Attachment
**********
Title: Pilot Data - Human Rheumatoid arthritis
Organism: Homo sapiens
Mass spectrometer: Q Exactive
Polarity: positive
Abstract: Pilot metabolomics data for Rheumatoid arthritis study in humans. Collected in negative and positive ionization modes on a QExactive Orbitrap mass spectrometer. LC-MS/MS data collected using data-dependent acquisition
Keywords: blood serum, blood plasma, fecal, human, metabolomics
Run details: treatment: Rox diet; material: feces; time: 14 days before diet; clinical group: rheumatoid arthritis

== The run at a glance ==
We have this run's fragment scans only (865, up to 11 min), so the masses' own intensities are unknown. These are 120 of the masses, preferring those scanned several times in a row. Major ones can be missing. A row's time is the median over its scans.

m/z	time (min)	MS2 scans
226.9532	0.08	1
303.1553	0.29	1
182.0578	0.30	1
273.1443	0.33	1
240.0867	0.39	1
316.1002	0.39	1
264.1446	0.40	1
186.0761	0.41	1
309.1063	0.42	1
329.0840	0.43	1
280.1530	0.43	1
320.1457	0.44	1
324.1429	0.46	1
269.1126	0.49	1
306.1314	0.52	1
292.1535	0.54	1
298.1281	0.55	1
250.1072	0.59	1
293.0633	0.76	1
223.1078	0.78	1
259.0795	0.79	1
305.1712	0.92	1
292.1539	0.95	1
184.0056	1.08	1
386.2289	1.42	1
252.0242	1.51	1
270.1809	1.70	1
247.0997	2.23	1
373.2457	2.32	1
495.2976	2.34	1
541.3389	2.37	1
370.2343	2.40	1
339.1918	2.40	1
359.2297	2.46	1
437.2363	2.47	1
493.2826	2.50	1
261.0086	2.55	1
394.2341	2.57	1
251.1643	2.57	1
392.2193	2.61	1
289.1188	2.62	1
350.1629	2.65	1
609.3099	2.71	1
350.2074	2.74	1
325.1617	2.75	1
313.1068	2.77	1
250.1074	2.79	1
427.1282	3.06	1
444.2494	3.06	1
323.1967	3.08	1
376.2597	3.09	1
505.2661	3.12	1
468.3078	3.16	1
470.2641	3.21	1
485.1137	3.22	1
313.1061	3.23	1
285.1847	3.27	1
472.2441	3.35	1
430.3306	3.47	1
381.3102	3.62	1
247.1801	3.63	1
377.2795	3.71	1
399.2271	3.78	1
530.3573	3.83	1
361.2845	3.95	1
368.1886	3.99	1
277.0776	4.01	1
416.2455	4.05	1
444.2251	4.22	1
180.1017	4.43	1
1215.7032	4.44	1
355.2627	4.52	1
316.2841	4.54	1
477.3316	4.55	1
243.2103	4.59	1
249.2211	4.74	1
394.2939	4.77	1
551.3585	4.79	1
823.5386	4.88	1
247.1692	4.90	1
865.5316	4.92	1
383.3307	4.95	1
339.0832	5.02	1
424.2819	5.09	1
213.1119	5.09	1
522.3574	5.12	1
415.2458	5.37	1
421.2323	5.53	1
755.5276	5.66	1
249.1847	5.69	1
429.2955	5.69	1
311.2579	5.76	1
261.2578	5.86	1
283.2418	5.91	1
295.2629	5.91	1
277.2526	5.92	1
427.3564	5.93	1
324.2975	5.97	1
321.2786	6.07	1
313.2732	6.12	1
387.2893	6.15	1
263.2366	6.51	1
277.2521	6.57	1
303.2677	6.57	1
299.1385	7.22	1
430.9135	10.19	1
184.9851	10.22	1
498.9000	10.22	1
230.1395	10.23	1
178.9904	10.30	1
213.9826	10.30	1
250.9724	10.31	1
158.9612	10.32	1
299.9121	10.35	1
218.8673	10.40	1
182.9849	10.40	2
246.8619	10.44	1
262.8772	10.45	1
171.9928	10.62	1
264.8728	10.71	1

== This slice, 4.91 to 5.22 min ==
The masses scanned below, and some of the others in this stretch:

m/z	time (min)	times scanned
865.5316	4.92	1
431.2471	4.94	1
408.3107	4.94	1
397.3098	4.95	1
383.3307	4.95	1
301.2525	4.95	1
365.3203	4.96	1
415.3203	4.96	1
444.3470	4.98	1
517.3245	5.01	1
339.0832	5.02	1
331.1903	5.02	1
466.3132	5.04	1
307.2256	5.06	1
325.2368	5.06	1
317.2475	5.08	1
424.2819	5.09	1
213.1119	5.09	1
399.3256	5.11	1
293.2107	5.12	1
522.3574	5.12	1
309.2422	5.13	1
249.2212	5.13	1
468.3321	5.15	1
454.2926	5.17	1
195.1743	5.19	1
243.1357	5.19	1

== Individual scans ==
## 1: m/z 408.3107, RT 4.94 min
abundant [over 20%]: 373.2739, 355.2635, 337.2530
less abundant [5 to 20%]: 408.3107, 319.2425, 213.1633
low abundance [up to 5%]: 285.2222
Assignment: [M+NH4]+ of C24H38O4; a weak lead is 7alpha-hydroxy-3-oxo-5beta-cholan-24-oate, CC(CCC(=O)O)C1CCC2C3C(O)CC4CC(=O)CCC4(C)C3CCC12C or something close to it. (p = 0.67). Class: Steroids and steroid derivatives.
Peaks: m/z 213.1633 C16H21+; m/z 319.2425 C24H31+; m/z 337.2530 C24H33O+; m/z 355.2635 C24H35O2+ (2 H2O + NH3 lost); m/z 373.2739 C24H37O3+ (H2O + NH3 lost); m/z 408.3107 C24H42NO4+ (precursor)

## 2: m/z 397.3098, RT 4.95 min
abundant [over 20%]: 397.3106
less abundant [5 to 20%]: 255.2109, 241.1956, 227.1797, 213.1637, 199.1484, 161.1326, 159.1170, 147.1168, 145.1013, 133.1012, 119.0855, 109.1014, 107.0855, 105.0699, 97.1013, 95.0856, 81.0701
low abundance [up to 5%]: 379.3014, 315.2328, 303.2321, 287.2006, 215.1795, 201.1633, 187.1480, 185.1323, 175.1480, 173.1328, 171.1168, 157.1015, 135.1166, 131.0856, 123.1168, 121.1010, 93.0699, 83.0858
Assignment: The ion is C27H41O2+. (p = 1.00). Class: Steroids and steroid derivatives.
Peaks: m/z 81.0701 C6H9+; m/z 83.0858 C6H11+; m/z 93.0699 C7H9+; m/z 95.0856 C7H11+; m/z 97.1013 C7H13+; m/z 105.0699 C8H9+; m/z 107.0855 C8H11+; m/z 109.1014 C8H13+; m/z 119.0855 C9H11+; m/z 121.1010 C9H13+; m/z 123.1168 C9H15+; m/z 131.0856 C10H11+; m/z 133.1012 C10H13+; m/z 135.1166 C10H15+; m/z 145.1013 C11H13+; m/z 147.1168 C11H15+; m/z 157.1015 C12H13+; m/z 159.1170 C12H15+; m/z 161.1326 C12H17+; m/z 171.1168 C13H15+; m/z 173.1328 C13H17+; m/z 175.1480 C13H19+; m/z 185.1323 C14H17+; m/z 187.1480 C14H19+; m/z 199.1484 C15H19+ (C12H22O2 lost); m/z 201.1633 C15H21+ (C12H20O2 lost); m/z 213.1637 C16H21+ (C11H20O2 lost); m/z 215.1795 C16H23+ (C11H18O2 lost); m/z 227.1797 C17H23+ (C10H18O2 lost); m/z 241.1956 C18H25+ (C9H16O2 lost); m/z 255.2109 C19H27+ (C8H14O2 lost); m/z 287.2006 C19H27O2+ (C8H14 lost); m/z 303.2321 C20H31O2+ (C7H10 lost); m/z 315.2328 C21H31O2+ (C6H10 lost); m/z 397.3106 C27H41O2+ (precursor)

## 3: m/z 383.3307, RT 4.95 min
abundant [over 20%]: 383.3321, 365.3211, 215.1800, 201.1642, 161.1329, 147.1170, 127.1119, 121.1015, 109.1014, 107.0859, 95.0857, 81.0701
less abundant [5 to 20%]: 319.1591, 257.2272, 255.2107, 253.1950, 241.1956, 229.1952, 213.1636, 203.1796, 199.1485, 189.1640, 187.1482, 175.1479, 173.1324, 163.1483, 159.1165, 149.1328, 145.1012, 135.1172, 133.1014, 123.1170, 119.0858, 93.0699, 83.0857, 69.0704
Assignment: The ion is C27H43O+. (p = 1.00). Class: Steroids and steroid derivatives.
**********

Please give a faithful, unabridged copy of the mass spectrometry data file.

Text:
Title: Pilot Data - Human Rheumatoid arthritis
Organism: Homo sapiens
Mass spectrometer: Q Exactive
Polarity: positive
Abstract: Pilot metabolomics data for Rheumatoid arthritis study in humans. Collected in negative and positive ionization modes on a QExactive Orbitrap mass spectrometer. LC-MS/MS data collected using data-dependent acquisition
Keywords: blood serum, blood plasma, fecal, human, metabolomics
Run details: treatment: Rox diet; material: feces; time: 14 days before diet; clinical group: rheumatoid arthritis

== The run at a glance ==
We have this run's fragment scans only (865, up to 11 min), so the masses' own intensities are unknown. These are 120 of the masses, preferring those scanned several times in a row. Major ones can be missing. A row's time is the median over its scans.

m/z	time (min)	MS2 scans
226.9532	0.08	1
303.1553	0.29	1
182.0578	0.30	1
273.1443	0.33	1
240.0867	0.39	1
316.1002	0.39	1
264.1446	0.40	1
186.0761	0.41	1
309.1063	0.42	1
329.0840	0.43	1
280.1530	0.43	1
320.1457	0.44	1
324.1429	0.46	1
269.1126	0.49	1
306.1314	0.52	1
292.1535	0.54	1
298.1281	0.55	1
250.1072	0.59	1
293.0633	0.76	1
223.1078	0.78	1
259.0795	0.79	1
305.1712	0.92	1
292.1539	0.95	1
184.0056	1.08	1
386.2289	1.42	1
252.0242	1.51	1
270.1809	1.70	1
247.0997	2.23	1
373.2457	2.32	1
495.2976	2.34	1
541.3389	2.37	1
370.2343	2.40	1
339.1918	2.40	1
359.2297	2.46	1
437.2363	2.47	1
493.2826	2.50	1
261.0086	2.55	1
394.2341	2.57	1
251.1643	2.57	1
392.2193	2.61	1
289.1188	2.62	1
350.1629	2.65	1
609.3099	2.71	1
350.2074	2.74	1
325.1617	2.75	1
313.1068	2.77	1
250.1074	2.79	1
427.1282	3.06	1
444.2494	3.06	1
323.1967	3.08	1
376.2597	3.09	1
505.2661	3.12	1
468.3078	3.16	1
470.2641	3.21	1
485.1137	3.22	1
313.1061	3.23	1
285.1847	3.27	1
472.2441	3.35	1
430.3306	3.47	1
381.3102	3.62	1
247.1801	3.63	1
377.2795	3.71	1
399.2271	3.78	1
530.3573	3.83	1
361.2845	3.95	1
368.1886	3.99	1
277.0776	4.01	1
416.2455	4.05	1
444.2251	4.22	1
180.1017	4.43	1
1215.7032	4.44	1
355.2627	4.52	1
316.2841	4.54	1
477.3316	4.55	1
243.2103	4.59	1
249.2211	4.74	1
394.2939	4.77	1
551.3585	4.79	1
823.5386	4.88	1
247.1692	4.90	1
865.5316	4.92	1
383.3307	4.95	1
339.0832	5.02	1
424.2819	5.09	1
213.1119	5.09	1
522.3574	5.12	1
415.2458	5.37	1
421.2323	5.53	1
755.5276	5.66	1
249.1847	5.69	1
429.2955	5.69	1
311.2579	5.76	1
261.2578	5.86	1
283.2418	5.91	1
295.2629	5.91	1
277.2526	5.92	1
427.3564	5.93	1
324.2975	5.97	1
321.2786	6.07	1
313.2732	6.12	1
387.2893	6.15	1
263.2366	6.51	1
277.2521	6.57	1
303.2677	6.57	1
299.1385	7.22	1
430.9135	10.19	1
184.9851	10.22	1
498.9000	10.22	1
230.1395	10.23	1
178.9904	10.30	1
213.9826	10.30	1
250.9724	10.31	1
158.9612	10.32	1
299.9121	10.35	1
218.8673	10.40	1
182.9849	10.40	2
246.8619	10.44	1
262.8772	10.45	1
171.9928	10.62	1
264.8728	10.71	1

== This slice, 4.91 to 5.22 min ==
The masses scanned below, and some of the others in this stretch:

m/z	time (min)	times scanned
865.5316	4.92	1
431.2471	4.94	1
408.3107	4.94	1
397.3098	4.95	1
383.3307	4.95	1
301.2525	4.95	1
365.3203	4.96	1
415.3203	4.96	1
444.3470	4.98	1
517.3245	5.01	1
339.0832	5.02	1
331.1903	5.02	1
466.3132	5.04	1
307.2256	5.06	1
325.2368	5.06	1
317.2475	5.08	1
424.2819	5.09	1
213.1119	5.09	1
399.3256	5.11	1
293.2107	5.12	1
522.3574	5.12	1
309.2422	5.13	1
249.2212	5.13	1
468.3321	5.15	1
454.2926	5.17	1
195.1743	5.19	1
243.1357	5.19	1

== Individual scans ==
## 1: m/z 408.3107, RT 4.94 min
abundant [over 20%]: 373.2739, 355.2635, 337.2530
less abundant [5 to 20%]: 408.3107, 319.2425, 213.1633
low abundance [up to 5%]: 285.2222
Assignment: [M+NH4]+ of C24H38O4; a weak lead is 7alpha-hydroxy-3-oxo-5beta-cholan-24-oate, CC(CCC(=O)O)C1CCC2C3C(O)CC4CC(=O)CCC4(C)C3CCC12C or something close to it. (p = 0.67). Class: Steroids and steroid derivatives.
Peaks: m/z 213.1633 C16H21+; m/z 319.2425 C24H31+; m/z 337.2530 C24H33O+; m/z 355.2635 C24H35O2+ (2 H2O + NH3 lost); m/z 373.2739 C24H37O3+ (H2O + NH3 lost); m/z 408.3107 C24H42NO4+ (precursor)

## 2: m/z 397.3098, RT 4.95 min
abundant [over 20%]: 397.3106
less abundant [5 to 20%]: 255.2109, 241.1956, 227.1797, 213.1637, 199.1484, 161.1326, 159.1170, 147.1168, 145.1013, 133.1012, 119.0855, 109.1014, 107.0855, 105.0699, 97.1013, 95.0856, 81.0701
low abundance [up to 5%]: 379.3014, 315.2328, 303.2321, 287.2006, 215.1795, 201.1633, 187.1480, 185.1323, 175.1480, 173.1328, 171.1168, 157.1015, 135.1166, 131.0856, 123.1168, 121.1010, 93.0699, 83.0858
Assignment: The ion is C27H41O2+. (p = 1.00). Class: Steroids and steroid derivatives.
Peaks: m/z 81.0701 C6H9+; m/z 83.0858 C6H11+; m/z 93.0699 C7H9+; m/z 95.0856 C7H11+; m/z 97.1013 C7H13+; m/z 105.0699 C8H9+; m/z 107.0855 C8H11+; m/z 109.1014 C8H13+; m/z 119.0855 C9H11+; m/z 121.1010 C9H13+; m/z 123.1168 C9H15+; m/z 131.0856 C10H11+; m/z 133.1012 C10H13+; m/z 135.1166 C10H15+; m/z 145.1013 C11H13+; m/z 147.1168 C11H15+; m/z 157.1015 C12H13+; m/z 159.1170 C12H15+; m/z 161.1326 C12H17+; m/z 171.1168 C13H15+; m/z 173.1328 C13H17+; m/z 175.1480 C13H19+; m/z 185.1323 C14H17+; m/z 187.1480 C14H19+; m/z 199.1484 C15H19+ (C12H22O2 lost); m/z 201.1633 C15H21+ (C12H20O2 lost); m/z 213.1637 C16H21+ (C11H20O2 lost); m/z 215.1795 C16H23+ (C11H18O2 lost); m/z 227.1797 C17H23+ (C10H18O2 lost); m/z 241.1956 C18H25+ (C9H16O2 lost); m/z 255.2109 C19H27+ (C8H14O2 lost); m/z 287.2006 C19H27O2+ (C8H14 lost); m/z 303.2321 C20H31O2+ (C7H10 lost); m/z 315.2328 C21H31O2+ (C6H10 lost); m/z 397.3106 C27H41O2+ (precursor)

## 3: m/z 383.3307, RT 4.95 min
abundant [over 20%]: 383.3321, 365.3211, 215.1800, 201.1642, 161.1329, 147.1170, 127.1119, 121.1015, 109.1014, 107.0859, 95.0857, 81.0701
less abundant [5 to 20%]: 319.1591, 257.2272, 255.2107, 253.1950, 241.1956, 229.1952, 213.1636, 203.1796, 199.1485, 189.1640, 187.1482, 175.1479, 173.1324, 163.1483, 159.1165, 149.1328, 145.1012, 135.1172, 133.1014, 123.1170, 119.0858, 93.0699, 83.0857, 69.0704
Assignment: The ion is C27H43O+. (p = 1.00). Class: Steroids and steroid derivatives.